“It is possible that visitors will come away [from the exhibit] thinking that Flight 1549 wasn’t a miracle at all, but a product of 100 years of design change.”
In a press conference the day after US Airways Flight 1549 lost engine power following a bird strike and landed on the Hudson River, NTSB spokesperson Kitty Higgins praised the pilots and crew for their quick thinking under pressure. The Carolinas Aviation Museum in Charlotte—which has acquired the Airbus A320 and is preparing it for exhibition—plans to give Captain Chesley Sullenberger and his crew their due, but, says project manager Shawn Dorsch, the airplane itself will be equally important, including the advanced safety technology that gave the pilots enough time to react. “It is possible that visitors will come away [from the exhibit] thinking that Flight 1549 wasn’t a miracle at all, but a product of 100 years of design change,” he says.
The inspiration for the display came two years ago, when Dorsch saw the Safety Promotion Center at Tokyo International Airport, complete with flowcharts of safety improvements that resulted from the crash of Japan Air Lines Flight 123. These changes included redesigned seats and luggage bins that wouldn’t collapse and prevent people from exiting, features that helped save Flight 1549 passengers. The museum plans to highlight advances made after the Hudson River crash, such as new life vest configurations meant to encourage passengers to don the devices (only a few Flight 1549 passengers took their vests with them before exiting onto the wings), and steps taken to put life vests on 100 percent of airliners.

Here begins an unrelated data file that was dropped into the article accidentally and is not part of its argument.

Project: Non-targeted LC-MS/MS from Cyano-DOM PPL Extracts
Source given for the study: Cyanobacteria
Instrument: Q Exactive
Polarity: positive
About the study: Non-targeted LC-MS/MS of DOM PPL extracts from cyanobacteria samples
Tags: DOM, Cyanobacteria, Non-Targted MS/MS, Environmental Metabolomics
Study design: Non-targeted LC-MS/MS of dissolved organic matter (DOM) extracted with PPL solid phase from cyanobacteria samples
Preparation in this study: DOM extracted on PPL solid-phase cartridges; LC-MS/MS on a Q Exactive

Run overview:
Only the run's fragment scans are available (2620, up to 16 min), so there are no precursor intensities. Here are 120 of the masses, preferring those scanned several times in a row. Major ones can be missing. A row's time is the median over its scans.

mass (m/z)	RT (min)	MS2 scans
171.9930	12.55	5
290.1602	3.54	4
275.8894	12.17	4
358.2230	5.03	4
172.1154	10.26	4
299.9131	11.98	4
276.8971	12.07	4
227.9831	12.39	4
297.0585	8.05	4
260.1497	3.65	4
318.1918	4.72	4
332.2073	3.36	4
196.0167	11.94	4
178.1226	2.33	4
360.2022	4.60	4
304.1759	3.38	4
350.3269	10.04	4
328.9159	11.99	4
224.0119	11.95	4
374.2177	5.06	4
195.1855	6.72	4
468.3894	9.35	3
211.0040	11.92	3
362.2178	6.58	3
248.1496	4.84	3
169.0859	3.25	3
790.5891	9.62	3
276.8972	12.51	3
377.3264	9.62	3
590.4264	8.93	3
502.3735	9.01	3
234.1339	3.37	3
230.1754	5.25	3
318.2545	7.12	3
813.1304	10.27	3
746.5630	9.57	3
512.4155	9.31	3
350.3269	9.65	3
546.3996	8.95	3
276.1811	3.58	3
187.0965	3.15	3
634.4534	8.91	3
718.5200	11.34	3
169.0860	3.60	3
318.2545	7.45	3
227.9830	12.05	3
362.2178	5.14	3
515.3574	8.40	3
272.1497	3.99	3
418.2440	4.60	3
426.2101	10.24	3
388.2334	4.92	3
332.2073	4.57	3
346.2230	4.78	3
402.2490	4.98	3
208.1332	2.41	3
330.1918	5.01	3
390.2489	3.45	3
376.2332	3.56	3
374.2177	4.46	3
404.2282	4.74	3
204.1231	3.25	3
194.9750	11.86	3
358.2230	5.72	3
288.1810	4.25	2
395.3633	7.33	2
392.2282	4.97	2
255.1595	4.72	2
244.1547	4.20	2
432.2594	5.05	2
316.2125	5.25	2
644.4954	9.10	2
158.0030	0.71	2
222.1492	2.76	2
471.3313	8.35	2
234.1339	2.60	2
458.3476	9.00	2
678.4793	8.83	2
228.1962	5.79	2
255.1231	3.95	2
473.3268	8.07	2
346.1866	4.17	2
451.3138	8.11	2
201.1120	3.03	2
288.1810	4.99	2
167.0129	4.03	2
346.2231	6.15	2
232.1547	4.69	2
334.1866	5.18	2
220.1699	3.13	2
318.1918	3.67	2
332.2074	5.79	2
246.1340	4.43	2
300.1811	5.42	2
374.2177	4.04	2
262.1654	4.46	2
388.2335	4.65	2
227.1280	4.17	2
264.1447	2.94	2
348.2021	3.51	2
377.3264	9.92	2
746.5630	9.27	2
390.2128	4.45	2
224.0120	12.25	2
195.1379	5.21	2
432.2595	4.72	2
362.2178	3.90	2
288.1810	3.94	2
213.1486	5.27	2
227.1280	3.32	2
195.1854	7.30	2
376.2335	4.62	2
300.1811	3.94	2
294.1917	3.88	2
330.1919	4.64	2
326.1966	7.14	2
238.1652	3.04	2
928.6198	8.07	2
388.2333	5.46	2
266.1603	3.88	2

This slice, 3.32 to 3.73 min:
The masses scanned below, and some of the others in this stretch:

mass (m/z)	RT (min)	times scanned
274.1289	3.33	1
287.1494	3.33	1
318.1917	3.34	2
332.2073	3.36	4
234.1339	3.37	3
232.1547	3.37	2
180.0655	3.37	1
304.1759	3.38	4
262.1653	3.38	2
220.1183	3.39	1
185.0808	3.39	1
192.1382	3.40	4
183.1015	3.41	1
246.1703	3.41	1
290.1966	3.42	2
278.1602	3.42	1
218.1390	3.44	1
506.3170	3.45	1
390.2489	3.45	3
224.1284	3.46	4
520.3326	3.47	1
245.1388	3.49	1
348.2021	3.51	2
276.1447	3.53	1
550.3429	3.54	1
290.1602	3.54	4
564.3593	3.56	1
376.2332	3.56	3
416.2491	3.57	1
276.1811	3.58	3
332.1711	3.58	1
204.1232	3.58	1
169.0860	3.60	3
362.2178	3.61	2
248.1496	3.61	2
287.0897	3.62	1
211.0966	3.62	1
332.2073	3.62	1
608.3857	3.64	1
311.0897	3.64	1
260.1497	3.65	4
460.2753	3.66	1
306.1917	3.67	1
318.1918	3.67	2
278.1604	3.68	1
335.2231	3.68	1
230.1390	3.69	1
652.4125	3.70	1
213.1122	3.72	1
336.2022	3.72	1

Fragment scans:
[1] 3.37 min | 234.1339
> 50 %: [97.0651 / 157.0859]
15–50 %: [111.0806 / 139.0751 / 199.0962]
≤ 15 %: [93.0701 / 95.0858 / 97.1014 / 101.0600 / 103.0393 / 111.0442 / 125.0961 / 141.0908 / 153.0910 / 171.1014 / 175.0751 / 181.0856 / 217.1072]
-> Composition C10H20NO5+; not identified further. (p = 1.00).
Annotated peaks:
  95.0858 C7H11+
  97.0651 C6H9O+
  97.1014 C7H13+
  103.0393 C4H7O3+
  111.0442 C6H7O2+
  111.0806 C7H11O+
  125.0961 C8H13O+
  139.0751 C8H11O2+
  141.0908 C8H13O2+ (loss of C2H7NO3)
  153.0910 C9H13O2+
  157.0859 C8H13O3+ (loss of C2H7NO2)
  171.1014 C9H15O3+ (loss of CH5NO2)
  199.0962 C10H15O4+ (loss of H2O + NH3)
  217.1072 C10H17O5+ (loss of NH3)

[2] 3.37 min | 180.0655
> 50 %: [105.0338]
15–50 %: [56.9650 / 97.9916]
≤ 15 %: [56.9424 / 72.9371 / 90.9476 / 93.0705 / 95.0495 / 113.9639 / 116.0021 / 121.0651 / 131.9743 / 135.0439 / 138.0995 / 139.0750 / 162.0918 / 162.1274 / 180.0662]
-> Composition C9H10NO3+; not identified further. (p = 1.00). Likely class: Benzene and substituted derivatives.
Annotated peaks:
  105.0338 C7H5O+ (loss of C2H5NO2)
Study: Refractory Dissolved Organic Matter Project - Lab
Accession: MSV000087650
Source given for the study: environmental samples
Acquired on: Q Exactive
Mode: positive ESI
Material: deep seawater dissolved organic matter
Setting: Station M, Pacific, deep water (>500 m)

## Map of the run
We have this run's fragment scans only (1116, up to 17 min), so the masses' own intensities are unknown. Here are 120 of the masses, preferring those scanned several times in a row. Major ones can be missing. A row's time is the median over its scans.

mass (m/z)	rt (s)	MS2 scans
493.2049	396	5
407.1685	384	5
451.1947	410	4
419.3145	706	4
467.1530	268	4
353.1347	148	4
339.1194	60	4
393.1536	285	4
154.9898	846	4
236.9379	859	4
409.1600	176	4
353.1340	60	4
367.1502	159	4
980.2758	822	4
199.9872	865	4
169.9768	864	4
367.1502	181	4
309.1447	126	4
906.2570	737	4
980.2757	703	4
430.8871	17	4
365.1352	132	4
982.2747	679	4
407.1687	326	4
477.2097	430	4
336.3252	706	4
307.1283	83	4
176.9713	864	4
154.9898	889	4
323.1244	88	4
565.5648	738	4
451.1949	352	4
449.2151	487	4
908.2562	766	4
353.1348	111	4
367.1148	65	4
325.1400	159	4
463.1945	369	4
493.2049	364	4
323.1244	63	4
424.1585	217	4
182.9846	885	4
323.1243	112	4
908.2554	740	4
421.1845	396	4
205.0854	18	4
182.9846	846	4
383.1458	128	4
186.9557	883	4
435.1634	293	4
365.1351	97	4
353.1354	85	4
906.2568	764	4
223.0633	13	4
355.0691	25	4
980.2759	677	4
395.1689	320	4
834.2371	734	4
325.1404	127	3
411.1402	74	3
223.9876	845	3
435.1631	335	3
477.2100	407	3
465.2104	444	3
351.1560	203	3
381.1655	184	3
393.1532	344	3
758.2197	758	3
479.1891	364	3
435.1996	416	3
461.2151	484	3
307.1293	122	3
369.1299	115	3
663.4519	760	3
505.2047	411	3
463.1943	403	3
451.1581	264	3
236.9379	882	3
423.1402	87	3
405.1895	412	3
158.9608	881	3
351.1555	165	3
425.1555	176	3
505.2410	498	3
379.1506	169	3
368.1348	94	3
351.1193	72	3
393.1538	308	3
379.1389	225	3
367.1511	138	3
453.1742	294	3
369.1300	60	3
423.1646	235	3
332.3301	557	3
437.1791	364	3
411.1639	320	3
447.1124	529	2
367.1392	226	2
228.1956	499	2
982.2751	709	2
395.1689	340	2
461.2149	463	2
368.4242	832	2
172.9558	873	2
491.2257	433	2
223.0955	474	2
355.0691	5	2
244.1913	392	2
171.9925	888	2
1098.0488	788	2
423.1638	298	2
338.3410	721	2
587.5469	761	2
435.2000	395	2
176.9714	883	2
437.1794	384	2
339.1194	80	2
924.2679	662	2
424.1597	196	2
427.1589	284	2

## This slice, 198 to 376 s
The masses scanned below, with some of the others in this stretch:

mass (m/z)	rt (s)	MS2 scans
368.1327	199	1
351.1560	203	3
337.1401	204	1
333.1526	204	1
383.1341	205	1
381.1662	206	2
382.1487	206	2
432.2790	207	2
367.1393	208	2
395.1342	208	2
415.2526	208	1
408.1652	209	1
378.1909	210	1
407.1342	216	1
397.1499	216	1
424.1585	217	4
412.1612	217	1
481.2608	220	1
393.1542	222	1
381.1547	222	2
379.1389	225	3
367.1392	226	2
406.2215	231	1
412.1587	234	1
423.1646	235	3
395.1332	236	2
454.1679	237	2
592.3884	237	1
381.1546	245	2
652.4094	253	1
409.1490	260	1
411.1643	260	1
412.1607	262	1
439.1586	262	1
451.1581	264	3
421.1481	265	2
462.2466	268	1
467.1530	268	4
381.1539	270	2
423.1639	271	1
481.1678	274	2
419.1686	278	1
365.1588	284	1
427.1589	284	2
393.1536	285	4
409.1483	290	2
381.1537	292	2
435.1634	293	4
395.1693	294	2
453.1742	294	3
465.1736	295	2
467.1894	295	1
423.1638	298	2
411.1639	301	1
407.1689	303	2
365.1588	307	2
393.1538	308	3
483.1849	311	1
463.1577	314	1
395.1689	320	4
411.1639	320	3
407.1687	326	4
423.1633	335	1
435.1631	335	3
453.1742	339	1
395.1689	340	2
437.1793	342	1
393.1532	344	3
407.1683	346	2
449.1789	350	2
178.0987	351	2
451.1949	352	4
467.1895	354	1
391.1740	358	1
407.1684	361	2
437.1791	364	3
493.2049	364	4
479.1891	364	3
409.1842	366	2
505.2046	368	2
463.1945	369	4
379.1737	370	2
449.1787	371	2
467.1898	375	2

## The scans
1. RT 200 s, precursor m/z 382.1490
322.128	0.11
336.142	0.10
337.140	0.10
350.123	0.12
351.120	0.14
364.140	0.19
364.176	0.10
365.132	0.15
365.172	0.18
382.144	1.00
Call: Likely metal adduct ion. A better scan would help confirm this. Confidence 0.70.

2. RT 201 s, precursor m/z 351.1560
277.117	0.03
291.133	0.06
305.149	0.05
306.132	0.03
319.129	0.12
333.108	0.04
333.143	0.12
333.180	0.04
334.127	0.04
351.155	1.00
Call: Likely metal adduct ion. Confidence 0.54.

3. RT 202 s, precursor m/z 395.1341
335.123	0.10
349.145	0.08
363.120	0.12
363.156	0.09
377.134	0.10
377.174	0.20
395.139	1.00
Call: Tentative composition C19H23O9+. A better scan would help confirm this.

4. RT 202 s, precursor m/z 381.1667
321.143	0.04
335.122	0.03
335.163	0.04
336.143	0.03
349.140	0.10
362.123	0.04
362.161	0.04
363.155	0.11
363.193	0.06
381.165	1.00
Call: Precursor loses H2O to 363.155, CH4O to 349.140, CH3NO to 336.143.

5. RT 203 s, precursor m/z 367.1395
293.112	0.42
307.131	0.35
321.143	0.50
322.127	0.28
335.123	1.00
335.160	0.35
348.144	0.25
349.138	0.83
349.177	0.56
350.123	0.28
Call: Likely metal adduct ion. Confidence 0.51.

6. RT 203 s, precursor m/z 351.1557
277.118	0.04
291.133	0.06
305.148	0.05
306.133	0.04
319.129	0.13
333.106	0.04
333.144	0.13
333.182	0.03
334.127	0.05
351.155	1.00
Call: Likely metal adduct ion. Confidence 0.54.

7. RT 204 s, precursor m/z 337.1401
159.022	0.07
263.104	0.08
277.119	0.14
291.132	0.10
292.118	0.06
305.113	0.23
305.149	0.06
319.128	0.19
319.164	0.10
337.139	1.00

The “Miracle on the Hudson” A320, partially submerged for several days, is being conserved and reassembled at the museum’s main hangar, though the damaged underbelly and hole in the rear luggage compartment will remain to show how it looked just after impact. The plane will be opened up in certain places to reveal critical safety features, including the racks that held the cockpit voice recorder and flight data recorder, and the auxiliary power unit (APU) that powered the flight controls and flaps after the engines failed.
Plans are for the airliner to be reassembled by January 15, 2012, the third anniversary of the crash, though visitors can watch the work in progress. The fuselage of the A320—the first to be displayed in a museum—arrived on June 10. The fact that the Carolinas Aviation Museum is in Charlotte, the original destination of Flight 1549, helped the staff to acquire the plane in the face of competing bids from the Smithsonian Institution and the Intrepid Sea-Air-Space Museum. For more info, visit carolinasaviation.org.